Thus we have four young patients with similar chief complaints of excess daytime sleepiness, where, with the help of a detailed sleep history and appropriately directed specialized sleep tests four different diagnoses were made and corresponding treatment given with excellent results in all cases. Mean time to presentation to our center for sleep disorders after onset of symptoms was an astounding eight years. These patients had seen a multitude of specialists and all had extensive and expensive work-ups including metabolic screen, endocrine work-up and CT and MRI of the brain, none of which led to any diagnosis. We conclude that it is time the physician community wakes up to sleep disorders and includes a sleep history in evaluating their patients, and refers such patients with suspected sleep disorders to centers where the facility and expertise exists to appropriately work-up these cases, with specialized tests.

8. EFFECT OF SARAL MEDITATION : COMPARATIVE STUDY OF SHORT AND LONG TERM PRACTICE
AH Shah, SV Joshi, Naina Potdar, HL Dhar

Meditation is a mental exercise which can be used as powerful instrument to restrain sense organ and control autonomic nervous system.

Two groups of 2nd year nursing students each of 42 students were included in the study. The following tests were performed initially on both groups.
1) Cardio pulmonary function (viz. pulse, BP, PEFR)
2) Psychomotor test including reaction time
3) Maze
4) Arithmatic ability
5) Mental status questionnaire
6) Examination results
Training of meditation was imparted for three days and then were asked to practice.
All the above tests were repeated after 18 months (Jan ‘99 to July 2000) on one group and after 2 months (Sept. 2001 to Nov. 2001) on the other group.

Cardiopulmonary functions, Maze and arithmatic ability do not show any change in both the groups.
Reaction time improves even after two months follow up. Mental status questionnaire shows significant improvement in correctness as well as time taken to complete it.

Examination results show significant improvement in a group with 18 months follow up than in a group with 2 months follow up.

Tension based on observation at intervals has been found to be reduced significantly.
Regular practice of meditation with a longer duration (18 months) caused significant improvement in intelligence and academic performance, tension and reaction time compared to non-significant improvement after two months practice and Saral Meditation.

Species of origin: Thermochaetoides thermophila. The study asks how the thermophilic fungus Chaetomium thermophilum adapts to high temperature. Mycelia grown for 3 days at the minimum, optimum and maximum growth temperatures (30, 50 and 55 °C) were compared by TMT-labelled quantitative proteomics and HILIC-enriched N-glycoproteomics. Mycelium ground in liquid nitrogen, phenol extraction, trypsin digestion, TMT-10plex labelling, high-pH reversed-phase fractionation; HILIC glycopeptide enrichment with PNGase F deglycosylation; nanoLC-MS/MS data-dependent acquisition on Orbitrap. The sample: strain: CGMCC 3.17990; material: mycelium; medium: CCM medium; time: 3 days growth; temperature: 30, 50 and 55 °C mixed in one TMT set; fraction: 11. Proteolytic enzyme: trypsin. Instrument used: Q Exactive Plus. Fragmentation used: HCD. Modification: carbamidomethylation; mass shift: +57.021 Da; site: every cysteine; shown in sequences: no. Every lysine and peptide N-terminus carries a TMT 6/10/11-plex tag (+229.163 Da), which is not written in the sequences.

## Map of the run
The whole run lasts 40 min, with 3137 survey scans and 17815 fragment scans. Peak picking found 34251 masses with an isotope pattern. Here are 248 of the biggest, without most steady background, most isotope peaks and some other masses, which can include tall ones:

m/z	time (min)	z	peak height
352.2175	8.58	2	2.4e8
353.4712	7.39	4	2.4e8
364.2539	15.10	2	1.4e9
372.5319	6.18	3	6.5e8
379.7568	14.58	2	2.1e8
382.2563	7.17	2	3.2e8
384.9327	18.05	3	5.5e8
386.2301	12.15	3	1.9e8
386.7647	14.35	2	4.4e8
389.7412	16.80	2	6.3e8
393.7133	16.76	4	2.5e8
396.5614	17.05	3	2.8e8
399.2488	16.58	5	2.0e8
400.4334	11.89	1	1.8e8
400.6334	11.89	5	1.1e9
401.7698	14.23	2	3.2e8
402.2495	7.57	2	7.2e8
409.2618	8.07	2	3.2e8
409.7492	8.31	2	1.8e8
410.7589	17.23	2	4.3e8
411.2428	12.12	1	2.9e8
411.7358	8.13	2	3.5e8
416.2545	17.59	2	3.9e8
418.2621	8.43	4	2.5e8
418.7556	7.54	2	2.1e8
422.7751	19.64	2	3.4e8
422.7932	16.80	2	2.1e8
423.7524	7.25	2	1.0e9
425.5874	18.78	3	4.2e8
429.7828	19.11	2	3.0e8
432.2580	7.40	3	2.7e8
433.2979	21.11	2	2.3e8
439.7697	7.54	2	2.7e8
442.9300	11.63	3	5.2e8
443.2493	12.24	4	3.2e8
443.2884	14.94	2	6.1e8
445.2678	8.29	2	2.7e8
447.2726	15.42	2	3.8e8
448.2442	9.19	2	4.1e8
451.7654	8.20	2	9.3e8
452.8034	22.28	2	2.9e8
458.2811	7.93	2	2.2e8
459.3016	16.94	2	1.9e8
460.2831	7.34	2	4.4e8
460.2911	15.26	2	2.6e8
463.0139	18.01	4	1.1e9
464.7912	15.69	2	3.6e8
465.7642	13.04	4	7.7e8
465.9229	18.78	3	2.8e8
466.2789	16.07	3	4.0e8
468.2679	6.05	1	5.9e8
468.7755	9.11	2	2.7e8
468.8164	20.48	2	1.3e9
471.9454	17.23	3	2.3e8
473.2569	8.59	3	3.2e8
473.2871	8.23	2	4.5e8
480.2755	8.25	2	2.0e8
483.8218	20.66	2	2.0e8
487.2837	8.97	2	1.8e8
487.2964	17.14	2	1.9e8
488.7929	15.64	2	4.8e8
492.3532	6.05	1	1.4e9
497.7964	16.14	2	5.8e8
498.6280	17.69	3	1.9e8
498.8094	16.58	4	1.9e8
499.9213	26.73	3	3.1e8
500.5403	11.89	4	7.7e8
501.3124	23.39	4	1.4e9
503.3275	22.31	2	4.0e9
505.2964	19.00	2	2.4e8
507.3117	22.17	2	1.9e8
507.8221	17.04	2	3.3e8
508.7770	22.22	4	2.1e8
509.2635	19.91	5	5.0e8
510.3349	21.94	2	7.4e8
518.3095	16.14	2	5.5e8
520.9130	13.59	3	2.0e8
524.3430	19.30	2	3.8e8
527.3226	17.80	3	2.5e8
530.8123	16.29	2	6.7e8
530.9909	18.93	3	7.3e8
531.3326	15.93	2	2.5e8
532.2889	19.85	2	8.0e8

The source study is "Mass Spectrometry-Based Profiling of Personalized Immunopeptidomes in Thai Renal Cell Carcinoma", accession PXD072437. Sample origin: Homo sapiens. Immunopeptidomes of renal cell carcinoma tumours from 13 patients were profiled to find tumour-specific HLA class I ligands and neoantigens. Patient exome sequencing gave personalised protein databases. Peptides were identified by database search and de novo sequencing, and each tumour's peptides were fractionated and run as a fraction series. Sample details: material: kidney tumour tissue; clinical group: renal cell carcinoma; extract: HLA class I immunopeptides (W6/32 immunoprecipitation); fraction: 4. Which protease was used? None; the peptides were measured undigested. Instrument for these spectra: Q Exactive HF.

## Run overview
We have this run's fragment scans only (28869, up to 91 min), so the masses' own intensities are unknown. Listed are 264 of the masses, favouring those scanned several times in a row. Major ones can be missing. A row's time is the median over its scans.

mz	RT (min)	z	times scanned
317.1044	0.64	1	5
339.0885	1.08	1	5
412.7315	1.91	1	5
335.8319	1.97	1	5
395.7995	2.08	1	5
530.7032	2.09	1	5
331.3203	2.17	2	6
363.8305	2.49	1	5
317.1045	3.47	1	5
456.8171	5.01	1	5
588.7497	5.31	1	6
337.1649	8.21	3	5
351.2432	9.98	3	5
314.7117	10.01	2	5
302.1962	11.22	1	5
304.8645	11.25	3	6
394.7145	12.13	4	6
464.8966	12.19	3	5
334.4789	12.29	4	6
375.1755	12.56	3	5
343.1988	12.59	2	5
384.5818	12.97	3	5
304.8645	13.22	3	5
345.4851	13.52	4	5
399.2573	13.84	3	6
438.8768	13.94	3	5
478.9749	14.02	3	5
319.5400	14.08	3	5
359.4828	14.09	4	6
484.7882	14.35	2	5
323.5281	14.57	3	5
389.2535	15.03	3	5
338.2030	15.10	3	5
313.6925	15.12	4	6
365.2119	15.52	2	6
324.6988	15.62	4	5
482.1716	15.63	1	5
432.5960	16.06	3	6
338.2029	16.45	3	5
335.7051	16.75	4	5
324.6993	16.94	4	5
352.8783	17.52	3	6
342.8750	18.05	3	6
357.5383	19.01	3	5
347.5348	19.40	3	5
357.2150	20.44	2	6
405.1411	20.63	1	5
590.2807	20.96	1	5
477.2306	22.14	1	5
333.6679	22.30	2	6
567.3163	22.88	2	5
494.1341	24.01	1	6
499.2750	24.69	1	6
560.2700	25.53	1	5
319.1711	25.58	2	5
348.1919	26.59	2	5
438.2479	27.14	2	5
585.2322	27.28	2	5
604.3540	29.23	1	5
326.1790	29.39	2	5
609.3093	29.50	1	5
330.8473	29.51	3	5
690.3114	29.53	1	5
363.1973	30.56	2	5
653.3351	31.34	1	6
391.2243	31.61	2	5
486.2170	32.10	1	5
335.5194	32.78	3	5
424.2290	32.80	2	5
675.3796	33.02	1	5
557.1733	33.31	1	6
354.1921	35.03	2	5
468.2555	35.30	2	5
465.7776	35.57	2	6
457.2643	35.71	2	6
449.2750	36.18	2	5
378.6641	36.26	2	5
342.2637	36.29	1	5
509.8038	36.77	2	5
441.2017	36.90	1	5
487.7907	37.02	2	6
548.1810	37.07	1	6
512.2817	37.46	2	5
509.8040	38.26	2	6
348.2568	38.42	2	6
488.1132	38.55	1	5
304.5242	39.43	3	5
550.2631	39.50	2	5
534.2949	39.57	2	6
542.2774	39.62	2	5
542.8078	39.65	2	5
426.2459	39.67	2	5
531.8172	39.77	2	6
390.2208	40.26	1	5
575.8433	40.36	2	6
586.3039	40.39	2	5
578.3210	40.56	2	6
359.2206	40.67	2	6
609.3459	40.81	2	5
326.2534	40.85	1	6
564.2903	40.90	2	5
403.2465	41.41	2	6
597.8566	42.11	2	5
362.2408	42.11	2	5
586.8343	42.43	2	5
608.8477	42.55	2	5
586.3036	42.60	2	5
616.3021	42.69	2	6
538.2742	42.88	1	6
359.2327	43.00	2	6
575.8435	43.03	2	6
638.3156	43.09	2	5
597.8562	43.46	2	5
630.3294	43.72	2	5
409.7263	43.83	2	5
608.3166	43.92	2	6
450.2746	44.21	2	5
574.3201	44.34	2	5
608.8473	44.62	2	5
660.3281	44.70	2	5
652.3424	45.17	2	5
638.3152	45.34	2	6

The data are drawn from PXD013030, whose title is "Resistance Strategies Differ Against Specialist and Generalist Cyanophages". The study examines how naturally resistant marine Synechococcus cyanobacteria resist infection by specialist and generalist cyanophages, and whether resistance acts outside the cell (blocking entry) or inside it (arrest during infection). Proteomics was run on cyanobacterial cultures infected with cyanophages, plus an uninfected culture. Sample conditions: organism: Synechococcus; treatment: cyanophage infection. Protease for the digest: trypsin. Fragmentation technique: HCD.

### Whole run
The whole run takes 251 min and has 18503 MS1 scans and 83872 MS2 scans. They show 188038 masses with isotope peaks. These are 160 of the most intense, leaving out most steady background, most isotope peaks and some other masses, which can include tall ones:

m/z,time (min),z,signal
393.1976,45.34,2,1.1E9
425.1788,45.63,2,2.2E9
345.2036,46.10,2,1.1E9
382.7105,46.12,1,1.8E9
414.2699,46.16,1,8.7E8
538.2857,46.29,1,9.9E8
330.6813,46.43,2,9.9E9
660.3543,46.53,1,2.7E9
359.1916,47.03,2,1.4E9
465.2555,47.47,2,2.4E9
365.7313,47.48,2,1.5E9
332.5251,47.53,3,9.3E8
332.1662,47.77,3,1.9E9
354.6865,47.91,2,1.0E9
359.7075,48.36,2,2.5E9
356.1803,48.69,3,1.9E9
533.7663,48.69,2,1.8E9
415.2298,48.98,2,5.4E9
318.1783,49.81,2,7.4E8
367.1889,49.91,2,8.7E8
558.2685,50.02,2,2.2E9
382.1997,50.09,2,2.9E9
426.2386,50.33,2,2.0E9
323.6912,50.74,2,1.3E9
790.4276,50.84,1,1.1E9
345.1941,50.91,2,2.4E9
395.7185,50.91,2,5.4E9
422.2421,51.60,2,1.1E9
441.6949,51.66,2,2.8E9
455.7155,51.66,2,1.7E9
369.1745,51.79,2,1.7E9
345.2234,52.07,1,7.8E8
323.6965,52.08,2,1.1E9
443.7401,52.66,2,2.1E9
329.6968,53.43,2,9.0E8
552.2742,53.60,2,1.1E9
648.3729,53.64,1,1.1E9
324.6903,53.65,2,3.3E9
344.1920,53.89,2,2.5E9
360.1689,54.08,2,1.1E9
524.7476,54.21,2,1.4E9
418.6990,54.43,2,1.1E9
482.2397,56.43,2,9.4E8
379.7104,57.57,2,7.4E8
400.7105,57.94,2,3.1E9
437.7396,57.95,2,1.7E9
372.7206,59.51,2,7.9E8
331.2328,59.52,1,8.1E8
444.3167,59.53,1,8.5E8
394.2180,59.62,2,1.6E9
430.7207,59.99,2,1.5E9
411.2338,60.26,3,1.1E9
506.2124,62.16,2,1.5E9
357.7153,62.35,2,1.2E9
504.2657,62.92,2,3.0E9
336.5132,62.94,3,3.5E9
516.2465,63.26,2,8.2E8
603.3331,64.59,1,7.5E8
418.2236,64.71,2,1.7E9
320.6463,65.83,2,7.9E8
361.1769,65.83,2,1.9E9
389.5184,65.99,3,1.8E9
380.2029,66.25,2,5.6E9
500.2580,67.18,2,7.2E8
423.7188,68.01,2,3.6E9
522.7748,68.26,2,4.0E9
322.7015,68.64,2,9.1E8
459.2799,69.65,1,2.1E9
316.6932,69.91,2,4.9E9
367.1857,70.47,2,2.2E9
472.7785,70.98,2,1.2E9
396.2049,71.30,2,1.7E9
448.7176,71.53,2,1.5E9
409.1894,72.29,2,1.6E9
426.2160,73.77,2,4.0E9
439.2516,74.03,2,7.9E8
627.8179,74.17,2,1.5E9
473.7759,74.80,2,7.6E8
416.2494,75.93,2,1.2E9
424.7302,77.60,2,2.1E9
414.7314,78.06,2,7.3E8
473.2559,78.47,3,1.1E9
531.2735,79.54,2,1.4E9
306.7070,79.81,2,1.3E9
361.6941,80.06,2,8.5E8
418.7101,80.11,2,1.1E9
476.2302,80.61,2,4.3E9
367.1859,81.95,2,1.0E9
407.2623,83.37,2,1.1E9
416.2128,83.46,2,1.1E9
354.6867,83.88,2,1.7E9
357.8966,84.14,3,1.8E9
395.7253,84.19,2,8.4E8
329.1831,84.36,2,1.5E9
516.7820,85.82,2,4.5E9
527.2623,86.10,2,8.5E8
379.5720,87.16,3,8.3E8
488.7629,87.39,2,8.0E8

Abstracts of Papers Presented at The 99th Research Meeting of The Medical Research Centre of Bombay Hospital On
Monday 12th August 2002, 2.30 Pm Sp Jain Cafeteria


1. AMNIOTIC MEMBRANE TRANSPLANTATION
Jayashree, Jayesh, RC Patel

The main subject of this issue is the significant contribution of AMT to a variety of severe ocular diseases which previously had no effective management and the outcome was severe loss of vision. The pioneers in this fascinating procedure were Dr. Roeth to repair Conjunctival defects in 1940 and sorsby et al in 1947 for caustic burns of the eye. This work was later revived in 1992 with Juan Battle who introduced it to Tseng Lee and Prabhasawat. In Europe this technique became a standard procedure introduced by Juan Murube.

Prof. Murube Emphasizes that in ophthal AMT is utilised for persistent or recurrent corneal defects due to, corneal perforation on melting (In cases of co perforation due to ulcer or melting (post infection, physical or chemical burns herpetic neuroparalytica, keratomalacia, severe keratoconjunctivitis sicca) as a replacement in conjunctival or cicatricial disease. It is an important adjunct to limbal SCT for resurfacing severe alkaloid burn ocular surface after dissecting the conjunctival epithelium and fibrovascular pannus).

Conjunctival reconstruction following cancer burns or pemphigoid disease
(After excision of acquired melanosis, neoplasia etc conjunctiva can be reconstructed with AMT impression cytology shows that conjunctival epithelial phenotype is recovered over the amniotic sheet).

Severe symblepharon